Common UK banks such as Halifax rely on internet banking which consists of a username, password and then picking several characters from a drop down list?

Why is this more secure than using a username, password and a card reader or a mobile app to enter a one time password? Simply using a username with 2 passwords doesn't feel as secure, but I have no proof that it is less secure than using a combination of something you know and something you have.

It seems disappointing there's an obvious way to significantly and relatively easily improve security, but it's not been adopted.


  • It is really silly yes. You've mentioned Halifax, I've also had the same experience with Barclays, Santander. M&S (HSBC) uses HOTP (or pretends to, at least), but not as second factor. All of those in the UK. It also doesn't help that security questions are pretty much universally used for account recovery. There might be a simple answer "because they can", but I too am hoping for actual reasons.
    – domen
    Feb 27, 2018 at 8:32
  • Most banks in the UK Do use 2FA. Change your bank.
    – Chenmunka
    Feb 27, 2018 at 9:23

3 Answers 3


In some cases, they do use 2FA, but only for "high risk" transactions. For example, when I set up a new standing order or make a payment to an account I've not paid before, my bank requires that I use a 2FA code generated by a mini card reader, even though they don't require a code for me to log in and view data, nor to make a payment to an account I've paid before.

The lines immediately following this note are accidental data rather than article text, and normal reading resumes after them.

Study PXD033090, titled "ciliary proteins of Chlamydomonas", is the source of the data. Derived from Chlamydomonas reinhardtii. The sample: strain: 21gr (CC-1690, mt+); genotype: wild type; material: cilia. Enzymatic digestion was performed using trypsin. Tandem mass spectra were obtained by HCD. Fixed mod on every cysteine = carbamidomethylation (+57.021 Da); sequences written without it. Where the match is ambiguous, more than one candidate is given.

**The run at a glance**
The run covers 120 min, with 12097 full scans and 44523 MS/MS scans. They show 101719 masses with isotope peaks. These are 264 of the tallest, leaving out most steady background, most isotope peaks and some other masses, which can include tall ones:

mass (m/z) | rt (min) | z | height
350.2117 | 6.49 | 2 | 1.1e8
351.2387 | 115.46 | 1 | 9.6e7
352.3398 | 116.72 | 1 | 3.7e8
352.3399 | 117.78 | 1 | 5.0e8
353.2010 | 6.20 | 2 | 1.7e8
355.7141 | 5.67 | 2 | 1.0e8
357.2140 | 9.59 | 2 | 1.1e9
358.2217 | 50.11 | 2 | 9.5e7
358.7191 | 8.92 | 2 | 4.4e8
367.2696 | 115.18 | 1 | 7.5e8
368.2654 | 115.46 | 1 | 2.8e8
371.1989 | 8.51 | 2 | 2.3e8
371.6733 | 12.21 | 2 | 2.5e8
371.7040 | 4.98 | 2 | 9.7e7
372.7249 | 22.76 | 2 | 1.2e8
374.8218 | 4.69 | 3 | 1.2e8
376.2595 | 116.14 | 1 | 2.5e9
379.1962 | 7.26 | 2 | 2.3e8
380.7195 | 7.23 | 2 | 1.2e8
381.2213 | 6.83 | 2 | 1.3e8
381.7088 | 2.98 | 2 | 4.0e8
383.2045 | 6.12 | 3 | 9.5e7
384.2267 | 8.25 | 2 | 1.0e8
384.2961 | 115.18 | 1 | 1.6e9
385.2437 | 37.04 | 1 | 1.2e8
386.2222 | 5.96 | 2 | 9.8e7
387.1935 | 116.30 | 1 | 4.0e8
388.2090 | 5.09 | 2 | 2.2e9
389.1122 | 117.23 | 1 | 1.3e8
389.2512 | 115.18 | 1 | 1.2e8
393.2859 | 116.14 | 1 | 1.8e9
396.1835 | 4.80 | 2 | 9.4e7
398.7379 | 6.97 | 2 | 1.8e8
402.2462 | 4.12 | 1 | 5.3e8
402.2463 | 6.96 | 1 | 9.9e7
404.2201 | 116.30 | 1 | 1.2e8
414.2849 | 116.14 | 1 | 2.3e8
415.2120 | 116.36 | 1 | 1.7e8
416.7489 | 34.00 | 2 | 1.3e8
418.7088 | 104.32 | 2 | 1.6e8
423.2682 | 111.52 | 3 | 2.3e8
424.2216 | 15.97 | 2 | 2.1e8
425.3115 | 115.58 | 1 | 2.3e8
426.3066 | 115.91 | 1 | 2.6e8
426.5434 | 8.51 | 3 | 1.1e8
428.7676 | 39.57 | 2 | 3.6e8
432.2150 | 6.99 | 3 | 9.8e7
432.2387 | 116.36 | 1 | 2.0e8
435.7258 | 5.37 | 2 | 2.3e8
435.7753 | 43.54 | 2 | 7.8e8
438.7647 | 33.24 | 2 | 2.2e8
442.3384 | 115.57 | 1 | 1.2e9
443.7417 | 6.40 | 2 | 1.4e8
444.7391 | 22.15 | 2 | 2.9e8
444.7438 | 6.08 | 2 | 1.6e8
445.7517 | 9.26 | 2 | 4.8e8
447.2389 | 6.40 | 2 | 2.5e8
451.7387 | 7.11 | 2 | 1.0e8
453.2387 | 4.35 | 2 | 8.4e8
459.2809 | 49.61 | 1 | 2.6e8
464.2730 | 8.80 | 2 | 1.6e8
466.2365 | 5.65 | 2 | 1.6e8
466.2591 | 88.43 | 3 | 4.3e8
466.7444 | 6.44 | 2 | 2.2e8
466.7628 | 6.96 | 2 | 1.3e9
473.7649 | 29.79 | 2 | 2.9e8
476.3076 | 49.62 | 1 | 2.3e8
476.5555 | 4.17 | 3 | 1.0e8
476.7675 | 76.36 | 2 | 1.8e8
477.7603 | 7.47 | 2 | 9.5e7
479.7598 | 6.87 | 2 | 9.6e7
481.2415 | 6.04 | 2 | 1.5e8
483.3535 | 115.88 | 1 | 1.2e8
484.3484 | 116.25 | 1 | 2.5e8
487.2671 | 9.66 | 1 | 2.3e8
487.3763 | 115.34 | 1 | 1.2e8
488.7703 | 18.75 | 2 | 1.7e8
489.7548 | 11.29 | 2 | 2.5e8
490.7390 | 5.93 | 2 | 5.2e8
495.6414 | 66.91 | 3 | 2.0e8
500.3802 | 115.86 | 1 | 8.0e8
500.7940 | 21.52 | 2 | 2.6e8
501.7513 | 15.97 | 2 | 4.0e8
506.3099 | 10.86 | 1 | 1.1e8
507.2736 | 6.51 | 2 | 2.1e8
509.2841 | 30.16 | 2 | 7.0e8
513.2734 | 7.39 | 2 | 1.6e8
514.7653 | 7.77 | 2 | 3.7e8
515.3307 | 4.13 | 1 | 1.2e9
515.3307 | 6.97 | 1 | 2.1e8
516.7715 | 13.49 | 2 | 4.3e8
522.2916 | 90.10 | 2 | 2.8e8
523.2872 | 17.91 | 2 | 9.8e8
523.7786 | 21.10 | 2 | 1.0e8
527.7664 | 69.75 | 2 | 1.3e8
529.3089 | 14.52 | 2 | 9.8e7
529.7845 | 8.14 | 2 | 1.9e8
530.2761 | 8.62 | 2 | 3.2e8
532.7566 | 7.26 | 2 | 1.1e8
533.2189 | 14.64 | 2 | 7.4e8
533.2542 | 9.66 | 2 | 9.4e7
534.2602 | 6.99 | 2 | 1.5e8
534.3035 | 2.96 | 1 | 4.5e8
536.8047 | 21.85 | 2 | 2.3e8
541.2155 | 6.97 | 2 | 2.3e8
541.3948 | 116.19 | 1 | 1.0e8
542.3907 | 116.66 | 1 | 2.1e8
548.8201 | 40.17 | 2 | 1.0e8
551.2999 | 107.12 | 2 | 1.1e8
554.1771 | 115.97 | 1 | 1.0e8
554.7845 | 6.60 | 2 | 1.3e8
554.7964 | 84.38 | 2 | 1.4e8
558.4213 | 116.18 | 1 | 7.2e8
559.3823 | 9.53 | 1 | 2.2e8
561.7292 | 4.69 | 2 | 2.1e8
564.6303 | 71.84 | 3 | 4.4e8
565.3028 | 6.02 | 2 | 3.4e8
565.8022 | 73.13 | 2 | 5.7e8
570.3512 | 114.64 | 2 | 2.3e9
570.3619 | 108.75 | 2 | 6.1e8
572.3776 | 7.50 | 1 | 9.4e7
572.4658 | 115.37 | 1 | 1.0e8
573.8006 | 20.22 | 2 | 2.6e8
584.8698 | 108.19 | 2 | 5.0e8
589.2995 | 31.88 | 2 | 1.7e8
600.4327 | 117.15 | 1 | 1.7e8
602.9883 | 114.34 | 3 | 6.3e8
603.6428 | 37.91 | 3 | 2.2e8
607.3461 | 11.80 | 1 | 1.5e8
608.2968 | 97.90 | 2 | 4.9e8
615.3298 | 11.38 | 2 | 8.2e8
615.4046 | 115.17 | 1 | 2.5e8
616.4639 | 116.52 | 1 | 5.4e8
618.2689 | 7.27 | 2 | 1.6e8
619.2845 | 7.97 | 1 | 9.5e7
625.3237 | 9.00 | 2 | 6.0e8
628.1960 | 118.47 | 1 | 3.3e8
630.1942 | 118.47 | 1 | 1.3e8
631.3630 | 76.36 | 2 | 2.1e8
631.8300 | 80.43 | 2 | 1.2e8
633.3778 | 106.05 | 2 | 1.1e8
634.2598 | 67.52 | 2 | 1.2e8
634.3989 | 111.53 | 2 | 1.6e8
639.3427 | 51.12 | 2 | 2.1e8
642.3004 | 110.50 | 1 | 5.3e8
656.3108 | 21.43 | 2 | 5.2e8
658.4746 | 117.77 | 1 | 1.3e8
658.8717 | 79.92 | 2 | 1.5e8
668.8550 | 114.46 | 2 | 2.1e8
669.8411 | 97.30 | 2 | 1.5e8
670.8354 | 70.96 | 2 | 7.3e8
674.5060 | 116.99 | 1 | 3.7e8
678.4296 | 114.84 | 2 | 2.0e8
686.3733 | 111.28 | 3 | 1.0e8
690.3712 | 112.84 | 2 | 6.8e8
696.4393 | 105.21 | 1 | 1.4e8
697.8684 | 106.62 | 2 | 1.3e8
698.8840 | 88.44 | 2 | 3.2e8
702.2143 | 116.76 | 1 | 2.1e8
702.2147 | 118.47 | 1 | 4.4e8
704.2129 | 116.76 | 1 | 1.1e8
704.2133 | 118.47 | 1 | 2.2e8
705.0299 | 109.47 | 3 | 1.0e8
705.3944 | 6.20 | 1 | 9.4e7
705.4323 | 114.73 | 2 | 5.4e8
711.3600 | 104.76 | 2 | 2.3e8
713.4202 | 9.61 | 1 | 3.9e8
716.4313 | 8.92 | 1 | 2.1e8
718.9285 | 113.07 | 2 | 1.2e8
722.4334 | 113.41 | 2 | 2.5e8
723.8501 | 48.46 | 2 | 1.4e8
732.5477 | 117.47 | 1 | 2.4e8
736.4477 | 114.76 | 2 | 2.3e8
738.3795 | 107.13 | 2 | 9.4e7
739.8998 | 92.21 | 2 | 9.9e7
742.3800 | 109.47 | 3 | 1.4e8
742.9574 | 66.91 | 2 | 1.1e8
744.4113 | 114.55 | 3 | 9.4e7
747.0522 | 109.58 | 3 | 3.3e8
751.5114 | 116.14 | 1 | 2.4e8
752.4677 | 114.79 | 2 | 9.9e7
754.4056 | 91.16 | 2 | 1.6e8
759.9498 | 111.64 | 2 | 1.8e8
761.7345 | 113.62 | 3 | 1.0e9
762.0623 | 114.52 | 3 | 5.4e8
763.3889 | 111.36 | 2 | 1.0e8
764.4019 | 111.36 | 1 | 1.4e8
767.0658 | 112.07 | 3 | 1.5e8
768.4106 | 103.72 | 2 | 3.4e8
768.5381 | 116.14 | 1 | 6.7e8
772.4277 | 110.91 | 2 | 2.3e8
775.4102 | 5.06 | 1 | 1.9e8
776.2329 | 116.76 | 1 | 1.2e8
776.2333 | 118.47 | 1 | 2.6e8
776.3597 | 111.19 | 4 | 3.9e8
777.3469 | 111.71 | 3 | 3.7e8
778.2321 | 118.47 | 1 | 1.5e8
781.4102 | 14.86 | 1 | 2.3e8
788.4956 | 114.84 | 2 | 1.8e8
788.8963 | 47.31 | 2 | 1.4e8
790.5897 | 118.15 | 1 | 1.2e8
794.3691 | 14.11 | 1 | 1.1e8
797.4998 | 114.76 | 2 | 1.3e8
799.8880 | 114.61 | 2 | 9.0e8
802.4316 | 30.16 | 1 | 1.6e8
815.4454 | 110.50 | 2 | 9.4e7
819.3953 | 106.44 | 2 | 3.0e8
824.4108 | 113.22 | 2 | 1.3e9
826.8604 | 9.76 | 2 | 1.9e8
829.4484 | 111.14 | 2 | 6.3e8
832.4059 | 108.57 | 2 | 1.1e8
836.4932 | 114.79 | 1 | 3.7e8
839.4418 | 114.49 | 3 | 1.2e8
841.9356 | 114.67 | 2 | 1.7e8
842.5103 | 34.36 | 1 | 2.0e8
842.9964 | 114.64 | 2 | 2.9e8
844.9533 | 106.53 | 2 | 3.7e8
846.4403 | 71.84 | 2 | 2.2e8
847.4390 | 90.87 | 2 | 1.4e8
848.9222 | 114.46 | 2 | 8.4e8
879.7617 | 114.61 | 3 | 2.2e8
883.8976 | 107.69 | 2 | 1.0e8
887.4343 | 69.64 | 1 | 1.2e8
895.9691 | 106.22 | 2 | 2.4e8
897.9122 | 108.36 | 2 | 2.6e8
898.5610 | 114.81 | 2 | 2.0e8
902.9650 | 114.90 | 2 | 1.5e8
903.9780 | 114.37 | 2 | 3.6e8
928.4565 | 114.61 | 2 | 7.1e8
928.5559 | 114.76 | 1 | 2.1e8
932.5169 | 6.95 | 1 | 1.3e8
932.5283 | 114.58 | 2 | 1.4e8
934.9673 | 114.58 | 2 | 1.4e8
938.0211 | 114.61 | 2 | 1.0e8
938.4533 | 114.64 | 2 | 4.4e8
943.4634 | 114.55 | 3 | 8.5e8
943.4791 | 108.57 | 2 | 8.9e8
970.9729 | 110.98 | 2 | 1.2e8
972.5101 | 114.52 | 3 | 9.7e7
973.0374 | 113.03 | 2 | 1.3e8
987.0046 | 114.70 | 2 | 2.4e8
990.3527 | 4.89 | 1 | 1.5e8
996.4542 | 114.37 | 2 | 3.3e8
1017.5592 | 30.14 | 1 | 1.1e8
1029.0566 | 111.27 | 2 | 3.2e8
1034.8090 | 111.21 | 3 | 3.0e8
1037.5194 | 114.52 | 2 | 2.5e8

This is probably an attempt to balance usability and security - making "common" actions relatively frictionless, while making it hard to divert funds to an attacker (unless you've already paid the attacker legitimately). It could certainly be used to inconvenience people (an attacker who got into my account could send all the funds there to, for example, my electricity supplier, since I've previously made payments to them, which would be a pain to unravel, but it would be tricky for them to directly benefit.

It's not a universal situation though - some let you log in with a generated code, others require 2FA for all transactions, others don't support it at all.


For convenience.

There are plenty of people actually incapable to use the this system. Even more experiences ones initially had big trouble.

User and password is way more easy for everyone. It takes 2/3 things: user, pass (and sometimes check).

The 2FA most banks use acts like this: You have an ID which you use to log in with (1). As password, you generate it via token (2) or phone by using your known PIN (3). The you use what you generated to login (4). At transaction time, you get a transaction code (5), then with that used in your token (6) you generate a new pass-code (7) which you input on the transaction sheet (8).

For people that never used this before and don't have general experience on this matter it's nearly impossible to be used and does take some time to get used to.

Personally, I'll take passwords anytime, because I design them well.


Barclays require a code from a Card reader to login, and a different code for payments to new customers, so there are banks with better security.

IIRC TSB does phone verification for payments to new destinations.

The drop-down second password is to defeat simple keyboard loggers, which might otherwise record username and password (and possibly the URL to trigger capture). More effective loggers also record screenshots. By asking for only 2 characters they also prevent a single recording from getting all the answers.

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